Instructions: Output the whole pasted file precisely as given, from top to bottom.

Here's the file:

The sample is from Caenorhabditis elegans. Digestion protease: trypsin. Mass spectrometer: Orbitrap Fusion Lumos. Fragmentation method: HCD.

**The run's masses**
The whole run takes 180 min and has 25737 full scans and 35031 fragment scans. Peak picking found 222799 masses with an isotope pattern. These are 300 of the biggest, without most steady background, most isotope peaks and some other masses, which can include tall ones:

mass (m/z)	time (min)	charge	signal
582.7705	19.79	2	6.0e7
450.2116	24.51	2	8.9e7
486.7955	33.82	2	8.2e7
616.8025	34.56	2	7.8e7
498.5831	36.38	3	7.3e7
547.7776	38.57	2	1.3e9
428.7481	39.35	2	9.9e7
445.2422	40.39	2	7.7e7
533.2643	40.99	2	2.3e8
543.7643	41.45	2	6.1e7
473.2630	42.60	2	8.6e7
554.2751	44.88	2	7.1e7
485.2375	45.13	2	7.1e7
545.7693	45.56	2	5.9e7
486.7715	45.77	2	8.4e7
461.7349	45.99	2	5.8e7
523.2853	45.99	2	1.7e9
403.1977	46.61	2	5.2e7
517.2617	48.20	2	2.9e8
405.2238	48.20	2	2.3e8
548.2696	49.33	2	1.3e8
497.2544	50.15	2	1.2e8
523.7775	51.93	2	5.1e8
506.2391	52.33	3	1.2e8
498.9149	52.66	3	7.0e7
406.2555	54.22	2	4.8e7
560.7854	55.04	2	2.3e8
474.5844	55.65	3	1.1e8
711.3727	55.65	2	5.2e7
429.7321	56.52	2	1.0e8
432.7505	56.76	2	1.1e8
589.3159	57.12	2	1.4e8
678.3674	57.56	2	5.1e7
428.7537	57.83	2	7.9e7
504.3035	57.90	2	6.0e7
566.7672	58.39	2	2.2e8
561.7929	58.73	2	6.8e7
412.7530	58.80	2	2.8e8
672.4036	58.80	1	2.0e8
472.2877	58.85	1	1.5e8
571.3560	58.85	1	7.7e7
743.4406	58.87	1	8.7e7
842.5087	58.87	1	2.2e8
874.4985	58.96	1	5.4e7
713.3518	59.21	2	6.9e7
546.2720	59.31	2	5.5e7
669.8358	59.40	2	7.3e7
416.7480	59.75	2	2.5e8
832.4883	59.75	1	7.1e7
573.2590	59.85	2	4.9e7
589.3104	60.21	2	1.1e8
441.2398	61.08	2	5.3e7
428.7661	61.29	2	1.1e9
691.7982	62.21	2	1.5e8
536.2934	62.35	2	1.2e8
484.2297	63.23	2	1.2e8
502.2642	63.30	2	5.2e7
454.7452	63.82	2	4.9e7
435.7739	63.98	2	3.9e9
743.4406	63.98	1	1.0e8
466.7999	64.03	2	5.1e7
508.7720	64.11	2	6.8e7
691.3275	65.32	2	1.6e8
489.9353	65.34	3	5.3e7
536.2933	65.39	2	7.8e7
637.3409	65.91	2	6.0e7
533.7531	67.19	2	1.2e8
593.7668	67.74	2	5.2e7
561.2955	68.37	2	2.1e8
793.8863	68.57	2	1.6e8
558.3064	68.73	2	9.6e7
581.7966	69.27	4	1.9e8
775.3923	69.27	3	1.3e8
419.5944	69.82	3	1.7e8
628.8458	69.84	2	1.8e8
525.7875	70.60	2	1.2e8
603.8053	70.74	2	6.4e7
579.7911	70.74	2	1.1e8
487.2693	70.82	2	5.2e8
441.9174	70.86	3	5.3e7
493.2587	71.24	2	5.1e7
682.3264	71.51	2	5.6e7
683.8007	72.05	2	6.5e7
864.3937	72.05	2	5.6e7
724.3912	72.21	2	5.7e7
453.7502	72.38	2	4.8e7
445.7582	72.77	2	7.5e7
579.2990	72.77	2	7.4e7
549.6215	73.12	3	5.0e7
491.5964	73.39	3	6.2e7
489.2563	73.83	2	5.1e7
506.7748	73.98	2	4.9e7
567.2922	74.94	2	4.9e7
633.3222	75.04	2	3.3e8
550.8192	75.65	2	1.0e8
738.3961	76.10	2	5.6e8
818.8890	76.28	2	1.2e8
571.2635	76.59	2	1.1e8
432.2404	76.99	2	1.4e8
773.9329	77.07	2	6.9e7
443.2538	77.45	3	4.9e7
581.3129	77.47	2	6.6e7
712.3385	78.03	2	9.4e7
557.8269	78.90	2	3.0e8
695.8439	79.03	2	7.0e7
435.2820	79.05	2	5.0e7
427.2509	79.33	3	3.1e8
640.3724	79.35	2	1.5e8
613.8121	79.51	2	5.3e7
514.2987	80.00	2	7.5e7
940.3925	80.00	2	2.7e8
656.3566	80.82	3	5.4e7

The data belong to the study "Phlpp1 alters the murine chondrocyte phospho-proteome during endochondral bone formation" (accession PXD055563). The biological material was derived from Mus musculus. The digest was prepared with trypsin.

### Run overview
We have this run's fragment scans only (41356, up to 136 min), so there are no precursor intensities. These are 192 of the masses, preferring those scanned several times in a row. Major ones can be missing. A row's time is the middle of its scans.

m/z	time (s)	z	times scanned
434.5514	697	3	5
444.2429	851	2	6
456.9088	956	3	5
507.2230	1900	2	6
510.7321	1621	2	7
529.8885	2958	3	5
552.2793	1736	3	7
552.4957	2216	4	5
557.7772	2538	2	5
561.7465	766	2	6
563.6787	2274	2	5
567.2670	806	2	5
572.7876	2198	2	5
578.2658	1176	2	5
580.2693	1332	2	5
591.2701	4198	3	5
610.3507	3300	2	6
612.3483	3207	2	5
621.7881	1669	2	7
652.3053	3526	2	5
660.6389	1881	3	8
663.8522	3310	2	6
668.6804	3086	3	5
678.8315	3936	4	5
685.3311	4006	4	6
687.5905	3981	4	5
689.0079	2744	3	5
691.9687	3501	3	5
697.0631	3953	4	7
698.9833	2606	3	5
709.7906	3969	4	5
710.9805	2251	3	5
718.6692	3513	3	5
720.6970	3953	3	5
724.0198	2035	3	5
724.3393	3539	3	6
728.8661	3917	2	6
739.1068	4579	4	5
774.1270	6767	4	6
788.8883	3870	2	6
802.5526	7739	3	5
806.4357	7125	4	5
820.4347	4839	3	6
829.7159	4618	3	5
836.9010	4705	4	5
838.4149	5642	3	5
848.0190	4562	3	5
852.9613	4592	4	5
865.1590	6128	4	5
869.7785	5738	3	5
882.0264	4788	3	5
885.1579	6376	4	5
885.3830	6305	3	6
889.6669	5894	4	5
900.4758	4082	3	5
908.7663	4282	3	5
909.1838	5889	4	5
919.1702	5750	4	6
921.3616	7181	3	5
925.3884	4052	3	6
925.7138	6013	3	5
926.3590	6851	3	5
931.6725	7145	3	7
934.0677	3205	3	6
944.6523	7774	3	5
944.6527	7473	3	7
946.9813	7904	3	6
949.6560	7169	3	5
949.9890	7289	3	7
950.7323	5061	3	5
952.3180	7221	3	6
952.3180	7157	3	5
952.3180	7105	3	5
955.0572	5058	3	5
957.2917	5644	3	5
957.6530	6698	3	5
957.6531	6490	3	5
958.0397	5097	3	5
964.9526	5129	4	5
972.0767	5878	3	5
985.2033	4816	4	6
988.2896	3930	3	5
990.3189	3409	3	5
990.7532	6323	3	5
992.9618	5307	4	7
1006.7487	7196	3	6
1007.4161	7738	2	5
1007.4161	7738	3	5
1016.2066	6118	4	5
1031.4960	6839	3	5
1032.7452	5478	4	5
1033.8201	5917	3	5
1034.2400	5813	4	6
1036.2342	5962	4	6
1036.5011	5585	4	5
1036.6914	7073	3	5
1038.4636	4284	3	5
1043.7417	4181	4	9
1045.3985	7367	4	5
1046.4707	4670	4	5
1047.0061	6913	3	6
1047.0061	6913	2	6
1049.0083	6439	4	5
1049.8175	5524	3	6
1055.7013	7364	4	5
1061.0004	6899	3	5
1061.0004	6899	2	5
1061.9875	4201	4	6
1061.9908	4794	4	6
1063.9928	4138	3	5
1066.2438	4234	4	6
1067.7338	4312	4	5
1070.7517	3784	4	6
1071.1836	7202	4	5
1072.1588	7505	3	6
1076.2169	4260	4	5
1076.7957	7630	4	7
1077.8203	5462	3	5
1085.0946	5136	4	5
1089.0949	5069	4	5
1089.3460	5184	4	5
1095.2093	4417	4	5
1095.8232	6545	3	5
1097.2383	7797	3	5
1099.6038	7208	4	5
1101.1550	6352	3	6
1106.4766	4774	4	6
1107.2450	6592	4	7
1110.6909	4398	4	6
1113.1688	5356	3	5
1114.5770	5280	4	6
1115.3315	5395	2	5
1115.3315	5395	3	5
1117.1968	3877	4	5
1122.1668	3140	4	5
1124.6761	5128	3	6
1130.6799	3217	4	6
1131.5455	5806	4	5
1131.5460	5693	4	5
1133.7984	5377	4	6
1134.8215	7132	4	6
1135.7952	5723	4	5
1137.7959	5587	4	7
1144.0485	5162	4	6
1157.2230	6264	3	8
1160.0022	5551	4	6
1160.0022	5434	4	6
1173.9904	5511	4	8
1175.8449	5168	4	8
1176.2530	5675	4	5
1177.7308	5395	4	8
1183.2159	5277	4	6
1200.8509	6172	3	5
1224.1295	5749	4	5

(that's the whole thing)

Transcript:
The sample is from Caenorhabditis elegans. Digestion protease: trypsin. Mass spectrometer: Orbitrap Fusion Lumos. Fragmentation method: HCD.

**The run's masses**
The whole run takes 180 min and has 25737 full scans and 35031 fragment scans. Peak picking found 222799 masses with an isotope pattern. These are 300 of the biggest, without most steady background, most isotope peaks and some other masses, which can include tall ones:

mass (m/z)	time (min)	charge	signal
582.7705	19.79	2	6.0e7
450.2116	24.51	2	8.9e7
486.7955	33.82	2	8.2e7
616.8025	34.56	2	7.8e7
498.5831	36.38	3	7.3e7
547.7776	38.57	2	1.3e9
428.7481	39.35	2	9.9e7
445.2422	40.39	2	7.7e7
533.2643	40.99	2	2.3e8
543.7643	41.45	2	6.1e7
473.2630	42.60	2	8.6e7
554.2751	44.88	2	7.1e7
485.2375	45.13	2	7.1e7
545.7693	45.56	2	5.9e7
486.7715	45.77	2	8.4e7
461.7349	45.99	2	5.8e7
523.2853	45.99	2	1.7e9
403.1977	46.61	2	5.2e7
517.2617	48.20	2	2.9e8
405.2238	48.20	2	2.3e8
548.2696	49.33	2	1.3e8
497.2544	50.15	2	1.2e8
523.7775	51.93	2	5.1e8
506.2391	52.33	3	1.2e8
498.9149	52.66	3	7.0e7
406.2555	54.22	2	4.8e7
560.7854	55.04	2	2.3e8
474.5844	55.65	3	1.1e8
711.3727	55.65	2	5.2e7
429.7321	56.52	2	1.0e8
432.7505	56.76	2	1.1e8
589.3159	57.12	2	1.4e8
678.3674	57.56	2	5.1e7
428.7537	57.83	2	7.9e7
504.3035	57.90	2	6.0e7
566.7672	58.39	2	2.2e8
561.7929	58.73	2	6.8e7
412.7530	58.80	2	2.8e8
672.4036	58.80	1	2.0e8
472.2877	58.85	1	1.5e8
571.3560	58.85	1	7.7e7
743.4406	58.87	1	8.7e7
842.5087	58.87	1	2.2e8
874.4985	58.96	1	5.4e7
713.3518	59.21	2	6.9e7
546.2720	59.31	2	5.5e7
669.8358	59.40	2	7.3e7
416.7480	59.75	2	2.5e8
832.4883	59.75	1	7.1e7
573.2590	59.85	2	4.9e7
589.3104	60.21	2	1.1e8
441.2398	61.08	2	5.3e7
428.7661	61.29	2	1.1e9
691.7982	62.21	2	1.5e8
536.2934	62.35	2	1.2e8
484.2297	63.23	2	1.2e8
502.2642	63.30	2	5.2e7
454.7452	63.82	2	4.9e7
435.7739	63.98	2	3.9e9
743.4406	63.98	1	1.0e8
466.7999	64.03	2	5.1e7
508.7720	64.11	2	6.8e7
691.3275	65.32	2	1.6e8
489.9353	65.34	3	5.3e7
536.2933	65.39	2	7.8e7
637.3409	65.91	2	6.0e7
533.7531	67.19	2	1.2e8
593.7668	67.74	2	5.2e7
561.2955	68.37	2	2.1e8
793.8863	68.57	2	1.6e8
558.3064	68.73	2	9.6e7
581.7966	69.27	4	1.9e8
775.3923	69.27	3	1.3e8
419.5944	69.82	3	1.7e8
628.8458	69.84	2	1.8e8
525.7875	70.60	2	1.2e8
603.8053	70.74	2	6.4e7
579.7911	70.74	2	1.1e8
487.2693	70.82	2	5.2e8
441.9174	70.86	3	5.3e7
493.2587	71.24	2	5.1e7
682.3264	71.51	2	5.6e7
683.8007	72.05	2	6.5e7
864.3937	72.05	2	5.6e7
724.3912	72.21	2	5.7e7
453.7502	72.38	2	4.8e7
445.7582	72.77	2	7.5e7
579.2990	72.77	2	7.4e7
549.6215	73.12	3	5.0e7
491.5964	73.39	3	6.2e7
489.2563	73.83	2	5.1e7
506.7748	73.98	2	4.9e7
567.2922	74.94	2	4.9e7
633.3222	75.04	2	3.3e8
550.8192	75.65	2	1.0e8
738.3961	76.10	2	5.6e8
818.8890	76.28	2	1.2e8
571.2635	76.59	2	1.1e8
432.2404	76.99	2	1.4e8
773.9329	77.07	2	6.9e7
443.2538	77.45	3	4.9e7
581.3129	77.47	2	6.6e7
712.3385	78.03	2	9.4e7
557.8269	78.90	2	3.0e8
695.8439	79.03	2	7.0e7
435.2820	79.05	2	5.0e7
427.2509	79.33	3	3.1e8
640.3724	79.35	2	1.5e8
613.8121	79.51	2	5.3e7
514.2987	80.00	2	7.5e7
940.3925	80.00	2	2.7e8
656.3566	80.82	3	5.4e7

The data belong to the study "Phlpp1 alters the murine chondrocyte phospho-proteome during endochondral bone formation" (accession PXD055563). The biological material was derived from Mus musculus. The digest was prepared with trypsin.

### Run overview
We have this run's fragment scans only (41356, up to 136 min), so there are no precursor intensities. These are 192 of the masses, preferring those scanned several times in a row. Major ones can be missing. A row's time is the middle of its scans.

m/z	time (s)	z	times scanned
434.5514	697	3	5
444.2429	851	2	6
456.9088	956	3	5
507.2230	1900	2	6
510.7321	1621	2	7
529.8885	2958	3	5
552.2793	1736	3	7
552.4957	2216	4	5
557.7772	2538	2	5
561.7465	766	2	6
563.6787	2274	2	5
567.2670	806	2	5
572.7876	2198	2	5
578.2658	1176	2	5
580.2693	1332	2	5
591.2701	4198	3	5
610.3507	3300	2	6
612.3483	3207	2	5
621.7881	1669	2	7
652.3053	3526	2	5
660.6389	1881	3	8
663.8522	3310	2	6
668.6804	3086	3	5
678.8315	3936	4	5
685.3311	4006	4	6
687.5905	3981	4	5
689.0079	2744	3	5
691.9687	3501	3	5
697.0631	3953	4	7
698.9833	2606	3	5
709.7906	3969	4	5
710.9805	2251	3	5
718.6692	3513	3	5
720.6970	3953	3	5
724.0198	2035	3	5
724.3393	3539	3	6
728.8661	3917	2	6
739.1068	4579	4	5
774.1270	6767	4	6
788.8883	3870	2	6
802.5526	7739	3	5
806.4357	7125	4	5
820.4347	4839	3	6
829.7159	4618	3	5
836.9010	4705	4	5
838.4149	5642	3	5
848.0190	4562	3	5
852.9613	4592	4	5
865.1590	6128	4	5
869.7785	5738	3	5
882.0264	4788	3	5
885.1579	6376	4	5
885.3830	6305	3	6
889.6669	5894	4	5
900.4758	4082	3	5
908.7663	4282	3	5
909.1838	5889	4	5
919.1702	5750	4	6
921.3616	7181	3	5
925.3884	4052	3	6
925.7138	6013	3	5
926.3590	6851	3	5
931.6725	7145	3	7
934.0677	3205	3	6
944.6523	7774	3	5
944.6527	7473	3	7
946.9813	7904	3	6
949.6560	7169	3	5
949.9890	7289	3	7
950.7323	5061	3	5
952.3180	7221	3	6
952.3180	7157	3	5
952.3180	7105	3	5
955.0572	5058	3	5
957.2917	5644	3	5
957.6530	6698	3	5
957.6531	6490	3	5
958.0397	5097	3	5
964.9526	5129	4	5
972.0767	5878	3	5
985.2033	4816	4	6
988.2896	3930	3	5
990.3189	3409	3	5
990.7532	6323	3	5
992.9618	5307	4	7
1006.7487	7196	3	6
1007.4161	7738	2	5
1007.4161	7738	3	5
1016.2066	6118	4	5
1031.4960	6839	3	5
1032.7452	5478	4	5
1033.8201	5917	3	5
1034.2400	5813	4	6
1036.2342	5962	4	6
1036.5011	5585	4	5
1036.6914	7073	3	5
1038.4636	4284	3	5
1043.7417	4181	4	9
1045.3985	7367	4	5
1046.4707	4670	4	5
1047.0061	6913	3	6
1047.0061	6913	2	6
1049.0083	6439	4	5
1049.8175	5524	3	6
1055.7013	7364	4	5
1061.0004	6899	3	5
1061.0004	6899	2	5
1061.9875	4201	4	6
1061.9908	4794	4	6
1063.9928	4138	3	5
1066.2438	4234	4	6
1067.7338	4312	4	5
1070.7517	3784	4	6
1071.1836	7202	4	5
1072.1588	7505	3	6
1076.2169	4260	4	5
1076.7957	7630	4	7
1077.8203	5462	3	5
1085.0946	5136	4	5
1089.0949	5069	4	5
1089.3460	5184	4	5
1095.2093	4417	4	5
1095.8232	6545	3	5
1097.2383	7797	3	5
1099.6038	7208	4	5
1101.1550	6352	3	6
1106.4766	4774	4	6
1107.2450	6592	4	7
1110.6909	4398	4	6
1113.1688	5356	3	5
1114.5770	5280	4	6
1115.3315	5395	2	5
1115.3315	5395	3	5
1117.1968	3877	4	5
1122.1668	3140	4	5
1124.6761	5128	3	6
1130.6799	3217	4	6
1131.5455	5806	4	5
1131.5460	5693	4	5
1133.7984	5377	4	6
1134.8215	7132	4	6
1135.7952	5723	4	5
1137.7959	5587	4	7
1144.0485	5162	4	6
1157.2230	6264	3	8
1160.0022	5551	4	6
1160.0022	5434	4	6
1173.9904	5511	4	8
1175.8449	5168	4	8
1176.2530	5675	4	5
1177.7308	5395	4	8
1183.2159	5277	4	6
1200.8509	6172	3	5
1224.1295	5749	4	5